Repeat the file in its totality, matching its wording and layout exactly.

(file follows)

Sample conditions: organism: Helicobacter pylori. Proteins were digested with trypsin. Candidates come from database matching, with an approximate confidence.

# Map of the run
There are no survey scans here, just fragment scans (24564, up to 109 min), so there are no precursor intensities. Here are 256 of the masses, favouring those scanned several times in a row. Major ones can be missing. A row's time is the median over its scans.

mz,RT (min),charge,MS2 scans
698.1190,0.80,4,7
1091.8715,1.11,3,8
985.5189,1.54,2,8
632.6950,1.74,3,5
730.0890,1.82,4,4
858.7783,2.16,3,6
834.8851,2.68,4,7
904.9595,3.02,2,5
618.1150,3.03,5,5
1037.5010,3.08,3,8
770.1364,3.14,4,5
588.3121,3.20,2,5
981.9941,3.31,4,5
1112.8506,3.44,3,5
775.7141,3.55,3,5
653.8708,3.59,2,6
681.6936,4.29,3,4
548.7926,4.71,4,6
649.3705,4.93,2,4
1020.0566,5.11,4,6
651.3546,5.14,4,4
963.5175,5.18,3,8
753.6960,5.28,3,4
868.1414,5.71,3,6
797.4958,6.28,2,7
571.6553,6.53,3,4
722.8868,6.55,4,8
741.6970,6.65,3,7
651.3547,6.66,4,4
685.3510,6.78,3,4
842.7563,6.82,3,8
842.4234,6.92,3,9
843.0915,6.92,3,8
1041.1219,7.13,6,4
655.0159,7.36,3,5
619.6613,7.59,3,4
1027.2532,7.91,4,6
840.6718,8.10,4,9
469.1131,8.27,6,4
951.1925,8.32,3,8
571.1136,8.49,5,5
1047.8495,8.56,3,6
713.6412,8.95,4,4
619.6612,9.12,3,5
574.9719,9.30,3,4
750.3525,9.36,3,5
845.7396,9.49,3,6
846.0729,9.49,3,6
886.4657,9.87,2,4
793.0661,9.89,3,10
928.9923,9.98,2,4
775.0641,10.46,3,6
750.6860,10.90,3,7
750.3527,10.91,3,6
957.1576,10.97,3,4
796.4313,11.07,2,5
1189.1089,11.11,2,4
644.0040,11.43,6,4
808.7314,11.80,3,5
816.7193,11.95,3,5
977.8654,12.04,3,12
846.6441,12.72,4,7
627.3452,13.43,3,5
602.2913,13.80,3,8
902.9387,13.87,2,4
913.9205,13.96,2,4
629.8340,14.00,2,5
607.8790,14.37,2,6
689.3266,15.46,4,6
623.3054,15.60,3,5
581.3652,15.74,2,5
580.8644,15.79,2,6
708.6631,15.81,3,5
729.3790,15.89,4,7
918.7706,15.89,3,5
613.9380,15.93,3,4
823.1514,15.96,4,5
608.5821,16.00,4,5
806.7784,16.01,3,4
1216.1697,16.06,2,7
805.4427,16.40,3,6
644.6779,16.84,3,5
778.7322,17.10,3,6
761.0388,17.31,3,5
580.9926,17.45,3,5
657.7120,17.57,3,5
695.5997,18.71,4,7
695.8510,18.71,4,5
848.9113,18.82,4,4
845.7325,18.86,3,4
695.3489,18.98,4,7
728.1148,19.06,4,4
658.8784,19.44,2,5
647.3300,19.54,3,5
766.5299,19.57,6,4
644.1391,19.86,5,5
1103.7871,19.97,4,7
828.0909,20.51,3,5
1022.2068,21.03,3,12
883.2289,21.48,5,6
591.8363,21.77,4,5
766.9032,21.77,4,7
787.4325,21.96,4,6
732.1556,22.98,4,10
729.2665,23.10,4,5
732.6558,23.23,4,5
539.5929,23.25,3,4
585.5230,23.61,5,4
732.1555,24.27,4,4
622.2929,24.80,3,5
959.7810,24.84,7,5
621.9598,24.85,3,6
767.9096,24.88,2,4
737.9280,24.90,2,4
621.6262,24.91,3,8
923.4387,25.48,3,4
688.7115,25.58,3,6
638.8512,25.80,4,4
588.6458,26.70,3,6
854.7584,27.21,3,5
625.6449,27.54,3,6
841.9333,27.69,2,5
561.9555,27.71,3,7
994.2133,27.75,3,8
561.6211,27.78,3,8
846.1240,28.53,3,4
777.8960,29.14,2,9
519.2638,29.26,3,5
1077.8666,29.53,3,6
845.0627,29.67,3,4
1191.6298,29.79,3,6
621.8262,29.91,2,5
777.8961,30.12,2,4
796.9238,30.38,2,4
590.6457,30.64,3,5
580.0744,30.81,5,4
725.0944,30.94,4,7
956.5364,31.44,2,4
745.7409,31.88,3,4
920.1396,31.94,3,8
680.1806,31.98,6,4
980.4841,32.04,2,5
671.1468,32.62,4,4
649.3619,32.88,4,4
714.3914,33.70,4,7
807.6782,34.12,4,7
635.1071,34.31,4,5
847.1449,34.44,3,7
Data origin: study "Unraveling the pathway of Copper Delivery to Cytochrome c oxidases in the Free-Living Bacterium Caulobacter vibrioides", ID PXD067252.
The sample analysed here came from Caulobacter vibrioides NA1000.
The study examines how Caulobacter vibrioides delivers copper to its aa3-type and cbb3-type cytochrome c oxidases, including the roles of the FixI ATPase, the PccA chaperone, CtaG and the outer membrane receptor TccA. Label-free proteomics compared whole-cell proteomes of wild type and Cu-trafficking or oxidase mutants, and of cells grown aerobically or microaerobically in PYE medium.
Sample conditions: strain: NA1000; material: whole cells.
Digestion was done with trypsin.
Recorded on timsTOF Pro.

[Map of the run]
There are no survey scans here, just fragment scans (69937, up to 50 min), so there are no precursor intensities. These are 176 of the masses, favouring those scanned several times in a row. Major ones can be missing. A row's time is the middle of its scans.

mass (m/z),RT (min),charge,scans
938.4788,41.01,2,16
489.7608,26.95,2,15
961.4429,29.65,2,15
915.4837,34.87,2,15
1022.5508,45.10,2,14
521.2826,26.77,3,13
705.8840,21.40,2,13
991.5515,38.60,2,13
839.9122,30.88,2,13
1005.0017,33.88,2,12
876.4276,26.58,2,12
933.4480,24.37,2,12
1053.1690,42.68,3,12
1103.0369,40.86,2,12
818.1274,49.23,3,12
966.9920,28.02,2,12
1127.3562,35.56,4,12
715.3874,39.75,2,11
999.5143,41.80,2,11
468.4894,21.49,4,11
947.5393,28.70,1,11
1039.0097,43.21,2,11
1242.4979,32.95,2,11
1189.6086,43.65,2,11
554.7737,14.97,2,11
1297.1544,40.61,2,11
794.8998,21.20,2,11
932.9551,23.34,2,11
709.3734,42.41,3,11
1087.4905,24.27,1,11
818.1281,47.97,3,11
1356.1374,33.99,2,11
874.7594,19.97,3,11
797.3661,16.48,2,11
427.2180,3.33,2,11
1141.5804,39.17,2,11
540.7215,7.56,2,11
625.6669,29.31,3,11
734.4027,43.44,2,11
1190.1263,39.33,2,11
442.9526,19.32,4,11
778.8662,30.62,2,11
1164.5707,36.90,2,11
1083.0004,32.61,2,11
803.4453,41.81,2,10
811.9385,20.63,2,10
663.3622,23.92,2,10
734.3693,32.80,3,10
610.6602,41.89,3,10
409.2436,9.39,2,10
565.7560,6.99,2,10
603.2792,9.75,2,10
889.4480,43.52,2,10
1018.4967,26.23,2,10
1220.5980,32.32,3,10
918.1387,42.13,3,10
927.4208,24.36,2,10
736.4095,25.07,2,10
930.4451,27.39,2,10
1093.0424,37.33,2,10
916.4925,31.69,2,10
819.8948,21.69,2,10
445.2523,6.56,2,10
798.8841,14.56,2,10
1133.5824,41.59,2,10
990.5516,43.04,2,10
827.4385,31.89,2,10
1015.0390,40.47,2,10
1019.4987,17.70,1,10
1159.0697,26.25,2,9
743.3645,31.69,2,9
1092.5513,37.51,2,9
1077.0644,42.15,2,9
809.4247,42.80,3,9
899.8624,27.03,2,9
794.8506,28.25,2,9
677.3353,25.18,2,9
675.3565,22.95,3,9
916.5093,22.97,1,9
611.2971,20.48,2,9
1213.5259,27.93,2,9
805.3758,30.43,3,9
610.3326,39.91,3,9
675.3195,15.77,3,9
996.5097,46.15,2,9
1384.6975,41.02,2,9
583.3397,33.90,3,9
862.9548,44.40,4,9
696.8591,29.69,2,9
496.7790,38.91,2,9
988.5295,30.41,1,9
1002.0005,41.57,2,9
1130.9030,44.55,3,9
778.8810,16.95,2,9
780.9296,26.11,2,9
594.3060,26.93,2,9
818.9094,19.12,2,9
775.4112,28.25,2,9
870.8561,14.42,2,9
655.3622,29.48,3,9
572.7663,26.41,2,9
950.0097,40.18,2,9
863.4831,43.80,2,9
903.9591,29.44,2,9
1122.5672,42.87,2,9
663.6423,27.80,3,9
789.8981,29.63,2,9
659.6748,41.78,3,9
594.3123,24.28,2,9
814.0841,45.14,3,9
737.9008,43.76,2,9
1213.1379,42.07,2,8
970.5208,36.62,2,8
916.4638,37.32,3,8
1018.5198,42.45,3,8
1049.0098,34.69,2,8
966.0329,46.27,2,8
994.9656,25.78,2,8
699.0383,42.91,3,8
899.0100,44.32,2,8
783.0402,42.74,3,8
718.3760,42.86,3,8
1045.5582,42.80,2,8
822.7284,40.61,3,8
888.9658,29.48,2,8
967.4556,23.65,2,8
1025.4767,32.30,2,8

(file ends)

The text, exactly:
Sample conditions: organism: Helicobacter pylori. Proteins were digested with trypsin. Candidates come from database matching, with an approximate confidence.

# Map of the run
There are no survey scans here, just fragment scans (24564, up to 109 min), so there are no precursor intensities. Here are 256 of the masses, favouring those scanned several times in a row. Major ones can be missing. A row's time is the median over its scans.

mz,RT (min),charge,MS2 scans
698.1190,0.80,4,7
1091.8715,1.11,3,8
985.5189,1.54,2,8
632.6950,1.74,3,5
730.0890,1.82,4,4
858.7783,2.16,3,6
834.8851,2.68,4,7
904.9595,3.02,2,5
618.1150,3.03,5,5
1037.5010,3.08,3,8
770.1364,3.14,4,5
588.3121,3.20,2,5
981.9941,3.31,4,5
1112.8506,3.44,3,5
775.7141,3.55,3,5
653.8708,3.59,2,6
681.6936,4.29,3,4
548.7926,4.71,4,6
649.3705,4.93,2,4
1020.0566,5.11,4,6
651.3546,5.14,4,4
963.5175,5.18,3,8
753.6960,5.28,3,4
868.1414,5.71,3,6
797.4958,6.28,2,7
571.6553,6.53,3,4
722.8868,6.55,4,8
741.6970,6.65,3,7
651.3547,6.66,4,4
685.3510,6.78,3,4
842.7563,6.82,3,8
842.4234,6.92,3,9
843.0915,6.92,3,8
1041.1219,7.13,6,4
655.0159,7.36,3,5
619.6613,7.59,3,4
1027.2532,7.91,4,6
840.6718,8.10,4,9
469.1131,8.27,6,4
951.1925,8.32,3,8
571.1136,8.49,5,5
1047.8495,8.56,3,6
713.6412,8.95,4,4
619.6612,9.12,3,5
574.9719,9.30,3,4
750.3525,9.36,3,5
845.7396,9.49,3,6
846.0729,9.49,3,6
886.4657,9.87,2,4
793.0661,9.89,3,10
928.9923,9.98,2,4
775.0641,10.46,3,6
750.6860,10.90,3,7
750.3527,10.91,3,6
957.1576,10.97,3,4
796.4313,11.07,2,5
1189.1089,11.11,2,4
644.0040,11.43,6,4
808.7314,11.80,3,5
816.7193,11.95,3,5
977.8654,12.04,3,12
846.6441,12.72,4,7
627.3452,13.43,3,5
602.2913,13.80,3,8
902.9387,13.87,2,4
913.9205,13.96,2,4
629.8340,14.00,2,5
607.8790,14.37,2,6
689.3266,15.46,4,6
623.3054,15.60,3,5
581.3652,15.74,2,5
580.8644,15.79,2,6
708.6631,15.81,3,5
729.3790,15.89,4,7
918.7706,15.89,3,5
613.9380,15.93,3,4
823.1514,15.96,4,5
608.5821,16.00,4,5
806.7784,16.01,3,4
1216.1697,16.06,2,7
805.4427,16.40,3,6
644.6779,16.84,3,5
778.7322,17.10,3,6
761.0388,17.31,3,5
580.9926,17.45,3,5
657.7120,17.57,3,5
695.5997,18.71,4,7
695.8510,18.71,4,5
848.9113,18.82,4,4
845.7325,18.86,3,4
695.3489,18.98,4,7
728.1148,19.06,4,4
658.8784,19.44,2,5
647.3300,19.54,3,5
766.5299,19.57,6,4
644.1391,19.86,5,5
1103.7871,19.97,4,7
828.0909,20.51,3,5
1022.2068,21.03,3,12
883.2289,21.48,5,6
591.8363,21.77,4,5
766.9032,21.77,4,7
787.4325,21.96,4,6
732.1556,22.98,4,10
729.2665,23.10,4,5
732.6558,23.23,4,5
539.5929,23.25,3,4
585.5230,23.61,5,4
732.1555,24.27,4,4
622.2929,24.80,3,5
959.7810,24.84,7,5
621.9598,24.85,3,6
767.9096,24.88,2,4
737.9280,24.90,2,4
621.6262,24.91,3,8
923.4387,25.48,3,4
688.7115,25.58,3,6
638.8512,25.80,4,4
588.6458,26.70,3,6
854.7584,27.21,3,5
625.6449,27.54,3,6
841.9333,27.69,2,5
561.9555,27.71,3,7
994.2133,27.75,3,8
561.6211,27.78,3,8
846.1240,28.53,3,4
777.8960,29.14,2,9
519.2638,29.26,3,5
1077.8666,29.53,3,6
845.0627,29.67,3,4
1191.6298,29.79,3,6
621.8262,29.91,2,5
777.8961,30.12,2,4
796.9238,30.38,2,4
590.6457,30.64,3,5
580.0744,30.81,5,4
725.0944,30.94,4,7
956.5364,31.44,2,4
745.7409,31.88,3,4
920.1396,31.94,3,8
680.1806,31.98,6,4
980.4841,32.04,2,5
671.1468,32.62,4,4
649.3619,32.88,4,4
714.3914,33.70,4,7
807.6782,34.12,4,7
635.1071,34.31,4,5
847.1449,34.44,3,7
Data origin: study "Unraveling the pathway of Copper Delivery to Cytochrome c oxidases in the Free-Living Bacterium Caulobacter vibrioides", ID PXD067252.
The sample analysed here came from Caulobacter vibrioides NA1000.
The study examines how Caulobacter vibrioides delivers copper to its aa3-type and cbb3-type cytochrome c oxidases, including the roles of the FixI ATPase, the PccA chaperone, CtaG and the outer membrane receptor TccA. Label-free proteomics compared whole-cell proteomes of wild type and Cu-trafficking or oxidase mutants, and of cells grown aerobically or microaerobically in PYE medium.
Sample conditions: strain: NA1000; material: whole cells.
Digestion was done with trypsin.
Recorded on timsTOF Pro.

[Map of the run]
There are no survey scans here, just fragment scans (69937, up to 50 min), so there are no precursor intensities. These are 176 of the masses, favouring those scanned several times in a row. Major ones can be missing. A row's time is the middle of its scans.

mass (m/z),RT (min),charge,scans
938.4788,41.01,2,16
489.7608,26.95,2,15
961.4429,29.65,2,15
915.4837,34.87,2,15
1022.5508,45.10,2,14
521.2826,26.77,3,13
705.8840,21.40,2,13
991.5515,38.60,2,13
839.9122,30.88,2,13
1005.0017,33.88,2,12
876.4276,26.58,2,12
933.4480,24.37,2,12
1053.1690,42.68,3,12
1103.0369,40.86,2,12
818.1274,49.23,3,12
966.9920,28.02,2,12
1127.3562,35.56,4,12
715.3874,39.75,2,11
999.5143,41.80,2,11
468.4894,21.49,4,11
947.5393,28.70,1,11
1039.0097,43.21,2,11
1242.4979,32.95,2,11
1189.6086,43.65,2,11
554.7737,14.97,2,11
1297.1544,40.61,2,11
794.8998,21.20,2,11
932.9551,23.34,2,11
709.3734,42.41,3,11
1087.4905,24.27,1,11
818.1281,47.97,3,11
1356.1374,33.99,2,11
874.7594,19.97,3,11
797.3661,16.48,2,11
427.2180,3.33,2,11
1141.5804,39.17,2,11
540.7215,7.56,2,11
625.6669,29.31,3,11
734.4027,43.44,2,11
1190.1263,39.33,2,11
442.9526,19.32,4,11
778.8662,30.62,2,11
1164.5707,36.90,2,11
1083.0004,32.61,2,11
803.4453,41.81,2,10
811.9385,20.63,2,10
663.3622,23.92,2,10
734.3693,32.80,3,10
610.6602,41.89,3,10
409.2436,9.39,2,10
565.7560,6.99,2,10
603.2792,9.75,2,10
889.4480,43.52,2,10
1018.4967,26.23,2,10
1220.5980,32.32,3,10
918.1387,42.13,3,10
927.4208,24.36,2,10
736.4095,25.07,2,10
930.4451,27.39,2,10
1093.0424,37.33,2,10
916.4925,31.69,2,10
819.8948,21.69,2,10
445.2523,6.56,2,10
798.8841,14.56,2,10
1133.5824,41.59,2,10
990.5516,43.04,2,10
827.4385,31.89,2,10
1015.0390,40.47,2,10
1019.4987,17.70,1,10
1159.0697,26.25,2,9
743.3645,31.69,2,9
1092.5513,37.51,2,9
1077.0644,42.15,2,9
809.4247,42.80,3,9
899.8624,27.03,2,9
794.8506,28.25,2,9
677.3353,25.18,2,9
675.3565,22.95,3,9
916.5093,22.97,1,9
611.2971,20.48,2,9
1213.5259,27.93,2,9
805.3758,30.43,3,9
610.3326,39.91,3,9
675.3195,15.77,3,9
996.5097,46.15,2,9
1384.6975,41.02,2,9
583.3397,33.90,3,9
862.9548,44.40,4,9
696.8591,29.69,2,9
496.7790,38.91,2,9
988.5295,30.41,1,9
1002.0005,41.57,2,9
1130.9030,44.55,3,9
778.8810,16.95,2,9
780.9296,26.11,2,9
594.3060,26.93,2,9
818.9094,19.12,2,9
775.4112,28.25,2,9
870.8561,14.42,2,9
655.3622,29.48,3,9
572.7663,26.41,2,9
950.0097,40.18,2,9
863.4831,43.80,2,9
903.9591,29.44,2,9
1122.5672,42.87,2,9
663.6423,27.80,3,9
789.8981,29.63,2,9
659.6748,41.78,3,9
594.3123,24.28,2,9
814.0841,45.14,3,9
737.9008,43.76,2,9
1213.1379,42.07,2,8
970.5208,36.62,2,8
916.4638,37.32,3,8
1018.5198,42.45,3,8
1049.0098,34.69,2,8
966.0329,46.27,2,8
994.9656,25.78,2,8
699.0383,42.91,3,8
899.0100,44.32,2,8
783.0402,42.74,3,8
718.3760,42.86,3,8
1045.5582,42.80,2,8
822.7284,40.61,3,8
888.9658,29.48,2,8
967.4556,23.65,2,8
1025.4767,32.30,2,8